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An incarnate God necessitates incarnate worship…

An incarnate God necessitates incarnate worship…

Let me start this off with a big ol 2020 caveat: if you’re concerned about transmitting or contracting covid, whether because of an underlying condition or an immunocompromised person in your life, you should be free to stay home and exercise every precaution. This is not a post telling people with depressed immune systems or chronic diseases to suck it up and start taking public transit again. If you feel safest at home, you should be free to remain there. And thanks to an increasingly digital economy, it is actually conceivable that someone could shelter at home more or less indefinitely.

End disclaimer.

I’ve noticed a troubling trend in coverage, whether secular or religious, identifying people who are eager to get back to in person worship as either foolhardy (at best) or selfishly reckless (at worst). At first I was perplexed because the same voices were generally in favor of (safely) patronizing newly re-opened restaurants and hair salons and other small businesses who had struggled mightily during lockdown. I was further perplexed because my church, at least, mandates the most slavishly observant covid protocol-adherence of nearly anywhere else I’ve been during this madness, including doctor’s offices, airports, grocery stores, and restaurants.

As the lockdown has continued to ease and summer has marched on, I’ve continued to observe a disturbing apathy among believers coupled with outright sneering disdain from the culture at large when it comes to a return to public worship. The latter surprises me not at all, but the former is a bit alarming.

At a glance, I can see two obvious reasons for the reluctance to resume in person services. First, if you aren’t Catholic and you don’t believe there’s anything beyond fellowship, great music, and compelling preaching happening up there on the altar, the stage, or whatever you might call your focal point of worship, then, I suppose that makes sense. While you can’t totally replicate it streaming at home or in a small house church kind of setting, you can probably come fairly close with enough creativity and a good wifi connection.

But we Catholics, you see, cannot.

Don’t get me wrong, we can (and we must, I’d argue with increasing urgency) form small, intimate communities of faith and get in the habit of worshiping together in informal and ordinary spaces like our homes and places of learning. If we don’t share our faith organically with our family and friends in our homes and in our ordinary lives, our faith is not going to survive what is coming. But let us not presume for a moment that the Mysterium fidei can be supplanted by Zoom Bible studies and conveniently live-streamed Masses said by our favorite celebrity priests.

It is wonderful that we have unleashed the gospel anew across what Pope Benedict called “the digital continent” during these deeply troubling and uncertain times over the past 5 months. But we must never forget that our primary obligation as believers places us firmly and messily in the midst of real people in a real building with the Real Presence of Jesus Christ Sunday after Sunday, and yes, in most places the Sunday obligation is still dispensed and so we are not bound by canon law to attend Mass, particularly so where it is difficult or impossible to do so, as is sadly the case in so many dioceses around the world. But if we can go, shouldn’t we?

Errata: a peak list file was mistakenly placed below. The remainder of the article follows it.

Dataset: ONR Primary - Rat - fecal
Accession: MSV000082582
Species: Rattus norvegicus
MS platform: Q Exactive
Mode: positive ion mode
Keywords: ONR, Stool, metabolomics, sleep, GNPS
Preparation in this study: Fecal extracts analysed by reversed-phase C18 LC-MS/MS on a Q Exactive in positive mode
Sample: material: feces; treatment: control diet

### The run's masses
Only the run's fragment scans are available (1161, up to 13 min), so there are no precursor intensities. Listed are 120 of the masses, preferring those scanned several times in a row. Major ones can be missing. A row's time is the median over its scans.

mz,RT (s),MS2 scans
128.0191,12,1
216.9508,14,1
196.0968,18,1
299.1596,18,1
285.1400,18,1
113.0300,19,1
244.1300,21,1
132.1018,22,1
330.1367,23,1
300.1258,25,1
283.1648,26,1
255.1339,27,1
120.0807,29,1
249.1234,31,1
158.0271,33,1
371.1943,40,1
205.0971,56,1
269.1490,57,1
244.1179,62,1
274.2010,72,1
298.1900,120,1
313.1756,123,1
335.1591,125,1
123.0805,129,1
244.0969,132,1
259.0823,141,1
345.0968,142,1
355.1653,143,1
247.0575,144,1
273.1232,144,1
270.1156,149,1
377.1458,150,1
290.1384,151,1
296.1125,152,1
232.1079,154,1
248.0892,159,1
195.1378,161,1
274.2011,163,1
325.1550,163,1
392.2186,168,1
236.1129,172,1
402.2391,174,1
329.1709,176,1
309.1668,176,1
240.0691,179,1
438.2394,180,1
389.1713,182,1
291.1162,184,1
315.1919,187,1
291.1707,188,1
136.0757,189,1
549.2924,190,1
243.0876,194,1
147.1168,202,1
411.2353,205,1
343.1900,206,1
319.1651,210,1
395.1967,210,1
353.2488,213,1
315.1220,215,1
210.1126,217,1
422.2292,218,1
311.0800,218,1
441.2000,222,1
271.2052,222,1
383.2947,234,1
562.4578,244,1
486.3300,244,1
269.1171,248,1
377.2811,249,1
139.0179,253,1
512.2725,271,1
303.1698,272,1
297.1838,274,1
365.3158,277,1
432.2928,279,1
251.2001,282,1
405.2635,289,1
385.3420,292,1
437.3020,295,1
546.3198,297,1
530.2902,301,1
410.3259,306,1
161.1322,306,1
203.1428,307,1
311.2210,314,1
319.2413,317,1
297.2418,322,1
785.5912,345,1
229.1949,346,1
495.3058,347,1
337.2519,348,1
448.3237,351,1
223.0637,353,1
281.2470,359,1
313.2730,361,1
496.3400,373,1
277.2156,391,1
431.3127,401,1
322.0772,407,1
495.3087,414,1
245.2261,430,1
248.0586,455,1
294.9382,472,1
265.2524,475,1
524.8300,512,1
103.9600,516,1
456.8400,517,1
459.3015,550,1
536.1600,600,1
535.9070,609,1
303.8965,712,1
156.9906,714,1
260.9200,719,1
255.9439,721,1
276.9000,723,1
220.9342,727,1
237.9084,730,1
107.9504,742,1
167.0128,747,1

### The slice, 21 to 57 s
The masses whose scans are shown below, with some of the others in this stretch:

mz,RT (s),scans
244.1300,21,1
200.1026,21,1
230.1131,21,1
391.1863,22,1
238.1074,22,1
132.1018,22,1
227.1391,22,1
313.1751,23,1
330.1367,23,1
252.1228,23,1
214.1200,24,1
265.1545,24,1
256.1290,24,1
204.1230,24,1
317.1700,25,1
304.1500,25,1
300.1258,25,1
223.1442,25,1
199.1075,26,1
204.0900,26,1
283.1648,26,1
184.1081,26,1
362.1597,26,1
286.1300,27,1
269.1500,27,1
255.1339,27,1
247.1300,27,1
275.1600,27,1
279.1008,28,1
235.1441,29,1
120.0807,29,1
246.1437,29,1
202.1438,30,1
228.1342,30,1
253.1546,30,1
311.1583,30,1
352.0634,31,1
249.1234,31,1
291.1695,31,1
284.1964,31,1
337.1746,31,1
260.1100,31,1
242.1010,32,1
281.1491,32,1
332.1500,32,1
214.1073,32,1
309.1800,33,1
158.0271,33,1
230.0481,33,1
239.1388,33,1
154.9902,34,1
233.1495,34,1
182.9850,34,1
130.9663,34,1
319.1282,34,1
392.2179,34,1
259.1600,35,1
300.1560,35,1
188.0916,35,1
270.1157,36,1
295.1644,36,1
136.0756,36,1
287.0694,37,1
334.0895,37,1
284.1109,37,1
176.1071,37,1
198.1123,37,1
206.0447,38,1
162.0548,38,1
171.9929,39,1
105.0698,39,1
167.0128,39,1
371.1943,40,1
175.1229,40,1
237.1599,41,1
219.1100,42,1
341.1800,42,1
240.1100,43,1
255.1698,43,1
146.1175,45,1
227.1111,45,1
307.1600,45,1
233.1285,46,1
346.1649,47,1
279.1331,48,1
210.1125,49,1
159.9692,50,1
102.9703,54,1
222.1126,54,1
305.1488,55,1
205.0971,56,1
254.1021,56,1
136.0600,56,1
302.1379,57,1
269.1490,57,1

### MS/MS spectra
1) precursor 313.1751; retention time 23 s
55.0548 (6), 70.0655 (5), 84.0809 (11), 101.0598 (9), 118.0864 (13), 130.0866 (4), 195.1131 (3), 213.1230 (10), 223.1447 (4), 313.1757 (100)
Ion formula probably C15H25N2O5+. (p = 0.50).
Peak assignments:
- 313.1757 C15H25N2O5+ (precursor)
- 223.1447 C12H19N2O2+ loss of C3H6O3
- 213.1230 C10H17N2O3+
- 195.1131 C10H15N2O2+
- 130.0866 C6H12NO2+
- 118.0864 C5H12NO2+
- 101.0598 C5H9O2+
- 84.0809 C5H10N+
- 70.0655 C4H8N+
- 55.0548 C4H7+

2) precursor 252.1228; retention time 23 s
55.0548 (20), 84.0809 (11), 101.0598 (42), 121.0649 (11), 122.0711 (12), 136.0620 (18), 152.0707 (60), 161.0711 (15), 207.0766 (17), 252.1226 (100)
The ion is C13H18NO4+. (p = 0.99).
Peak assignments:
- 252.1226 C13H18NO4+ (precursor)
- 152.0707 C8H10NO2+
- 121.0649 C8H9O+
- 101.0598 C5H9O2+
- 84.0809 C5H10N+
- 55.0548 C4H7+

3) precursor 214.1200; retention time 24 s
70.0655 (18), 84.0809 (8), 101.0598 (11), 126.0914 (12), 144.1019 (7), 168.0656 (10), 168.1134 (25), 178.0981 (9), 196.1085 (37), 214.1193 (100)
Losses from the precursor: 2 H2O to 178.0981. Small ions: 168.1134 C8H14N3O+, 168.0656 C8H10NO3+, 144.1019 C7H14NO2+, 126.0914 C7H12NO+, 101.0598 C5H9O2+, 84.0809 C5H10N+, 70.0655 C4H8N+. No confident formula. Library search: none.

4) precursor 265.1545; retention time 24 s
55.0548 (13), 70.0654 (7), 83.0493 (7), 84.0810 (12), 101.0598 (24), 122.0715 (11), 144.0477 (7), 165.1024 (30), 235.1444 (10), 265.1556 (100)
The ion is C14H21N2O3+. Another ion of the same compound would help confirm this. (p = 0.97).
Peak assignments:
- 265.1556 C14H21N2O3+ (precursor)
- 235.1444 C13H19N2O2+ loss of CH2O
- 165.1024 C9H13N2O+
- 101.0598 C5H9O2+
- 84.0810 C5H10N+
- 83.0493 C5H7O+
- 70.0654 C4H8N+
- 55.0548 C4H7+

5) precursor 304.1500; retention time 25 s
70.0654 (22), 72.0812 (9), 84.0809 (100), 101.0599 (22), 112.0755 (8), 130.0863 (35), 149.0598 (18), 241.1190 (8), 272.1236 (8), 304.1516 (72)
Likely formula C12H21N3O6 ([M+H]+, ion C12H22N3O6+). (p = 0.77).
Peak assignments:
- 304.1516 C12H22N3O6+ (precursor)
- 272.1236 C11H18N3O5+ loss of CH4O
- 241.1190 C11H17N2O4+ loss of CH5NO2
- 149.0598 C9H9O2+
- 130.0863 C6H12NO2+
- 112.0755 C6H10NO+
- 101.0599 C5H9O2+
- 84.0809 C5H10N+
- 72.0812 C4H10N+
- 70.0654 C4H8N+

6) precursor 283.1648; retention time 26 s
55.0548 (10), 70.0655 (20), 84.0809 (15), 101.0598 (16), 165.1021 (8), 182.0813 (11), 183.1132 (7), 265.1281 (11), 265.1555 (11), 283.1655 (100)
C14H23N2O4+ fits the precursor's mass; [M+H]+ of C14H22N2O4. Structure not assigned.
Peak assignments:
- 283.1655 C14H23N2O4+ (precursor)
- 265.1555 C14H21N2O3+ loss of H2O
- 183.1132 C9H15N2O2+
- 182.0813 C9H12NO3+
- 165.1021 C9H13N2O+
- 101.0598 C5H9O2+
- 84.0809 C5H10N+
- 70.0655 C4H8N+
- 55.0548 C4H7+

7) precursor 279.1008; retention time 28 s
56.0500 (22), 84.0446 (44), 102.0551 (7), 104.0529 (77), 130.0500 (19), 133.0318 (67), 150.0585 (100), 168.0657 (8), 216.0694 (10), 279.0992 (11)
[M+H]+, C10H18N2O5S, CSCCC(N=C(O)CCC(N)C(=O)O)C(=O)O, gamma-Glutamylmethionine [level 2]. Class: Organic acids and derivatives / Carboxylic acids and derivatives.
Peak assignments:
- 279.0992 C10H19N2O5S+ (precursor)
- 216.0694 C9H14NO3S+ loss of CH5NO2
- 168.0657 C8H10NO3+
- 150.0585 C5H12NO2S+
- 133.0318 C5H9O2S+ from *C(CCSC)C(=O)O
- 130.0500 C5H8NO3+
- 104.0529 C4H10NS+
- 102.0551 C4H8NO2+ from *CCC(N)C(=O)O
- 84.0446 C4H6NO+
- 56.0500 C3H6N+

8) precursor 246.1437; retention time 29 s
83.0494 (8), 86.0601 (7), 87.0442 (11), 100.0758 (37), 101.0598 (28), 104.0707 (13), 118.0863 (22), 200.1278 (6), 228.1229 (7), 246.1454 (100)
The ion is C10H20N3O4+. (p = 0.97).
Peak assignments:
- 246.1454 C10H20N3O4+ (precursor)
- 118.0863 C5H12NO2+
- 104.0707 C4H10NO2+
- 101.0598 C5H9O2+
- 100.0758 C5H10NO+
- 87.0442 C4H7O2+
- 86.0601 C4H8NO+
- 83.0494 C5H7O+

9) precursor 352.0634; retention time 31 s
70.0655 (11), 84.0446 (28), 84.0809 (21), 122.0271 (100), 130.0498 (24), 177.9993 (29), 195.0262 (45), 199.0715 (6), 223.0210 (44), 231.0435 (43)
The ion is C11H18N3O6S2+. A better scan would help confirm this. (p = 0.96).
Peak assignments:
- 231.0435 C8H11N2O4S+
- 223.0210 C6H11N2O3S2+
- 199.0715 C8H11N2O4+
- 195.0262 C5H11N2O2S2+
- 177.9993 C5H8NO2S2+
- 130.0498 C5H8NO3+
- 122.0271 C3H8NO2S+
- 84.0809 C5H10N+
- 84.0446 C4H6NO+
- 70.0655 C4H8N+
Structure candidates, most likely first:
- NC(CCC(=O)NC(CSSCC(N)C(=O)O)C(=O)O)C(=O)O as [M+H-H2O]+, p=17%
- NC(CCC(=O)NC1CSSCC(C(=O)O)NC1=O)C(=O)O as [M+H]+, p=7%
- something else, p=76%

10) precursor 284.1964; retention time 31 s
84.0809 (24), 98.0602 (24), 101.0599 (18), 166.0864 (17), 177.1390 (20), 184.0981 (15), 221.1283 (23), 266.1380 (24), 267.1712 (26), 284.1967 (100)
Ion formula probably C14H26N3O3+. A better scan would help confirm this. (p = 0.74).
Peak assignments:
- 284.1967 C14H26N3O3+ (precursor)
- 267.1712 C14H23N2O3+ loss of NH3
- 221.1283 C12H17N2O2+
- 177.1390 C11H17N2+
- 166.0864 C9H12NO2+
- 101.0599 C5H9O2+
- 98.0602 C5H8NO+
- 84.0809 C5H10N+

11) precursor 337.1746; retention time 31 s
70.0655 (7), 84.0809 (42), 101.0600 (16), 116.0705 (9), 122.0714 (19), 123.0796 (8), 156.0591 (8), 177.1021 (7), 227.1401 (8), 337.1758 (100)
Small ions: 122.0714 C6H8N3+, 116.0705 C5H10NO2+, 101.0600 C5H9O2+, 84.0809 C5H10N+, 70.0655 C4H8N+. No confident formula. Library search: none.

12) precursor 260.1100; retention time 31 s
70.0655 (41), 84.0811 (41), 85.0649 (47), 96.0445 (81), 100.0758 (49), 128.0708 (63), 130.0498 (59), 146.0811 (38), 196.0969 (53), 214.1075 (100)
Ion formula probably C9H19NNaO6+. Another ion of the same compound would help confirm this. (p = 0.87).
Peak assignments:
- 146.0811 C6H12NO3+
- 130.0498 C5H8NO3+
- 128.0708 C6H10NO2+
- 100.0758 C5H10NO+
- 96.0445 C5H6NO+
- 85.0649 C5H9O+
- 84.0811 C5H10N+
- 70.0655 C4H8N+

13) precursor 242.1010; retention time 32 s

If we are well enough, if we are resuming our normal lives in so many other ways, doesn’t it feel essential that we return to the pews to worship our Jesus as He asks to be worshiped, in the Holy Sacrifice of the Mass?

And doesn’t it seem important to take up space in this way so that other people don’t forget that public worship is, for Catholic Christians, very much an essential service?

And doesn’t it seem important so that we, ourselves, do not forget this?

Again, if you are frail or elderly or have any other reason to be exceedingly cautious in striving to avoid this virus, this is not a adjournment to go out and put your life on the line, so to speak. But if one has resumed in person shopping in stores, visiting doctor’s offices for in person appointments, getting hair cuts and buying bookshelves and potted plants and catching up over drinks or coffee…and if all these things can be done safely and prudently, then shouldn’t we be beating down the doors of our local parishes and begging our priests for the Blessed Sacrament?

Because that is one thing we can’t replicate, remotely.

Or one Person, rather. Jesus comes to us through His word and He is present to us in our vocations, and of course He is omnipotent because, hello, God. But there is only one place we can receive Him physically. Touch Him. Consume Him. Be transformed and renewed by Him.

And it can’t happen over Skype.

Our culture desperately needs to know this. The world needs to know it. Jesus doesn’t make telehealth visits. He spits in the mud and touches ears and pulls hands into bloodied wounds and He rests on our tongues and in our bellies. And worship of Him is not predominately a private, personal affair best kept behind closed doors and safely tucked away in private residences.

The ultimate form of public worship – participation in the Holy Sacrifice of the Mass – is really one of the most fundamentally corporate thing we can do as human beings. It’s the most massively public experience imaginable. Because not only are we united in fellowship with our surrounding congregation, during Holy Mass, we are united with the entire communion of saints, with heaven itself.

And it is essential. Don’t ever let anyone convince you otherwise.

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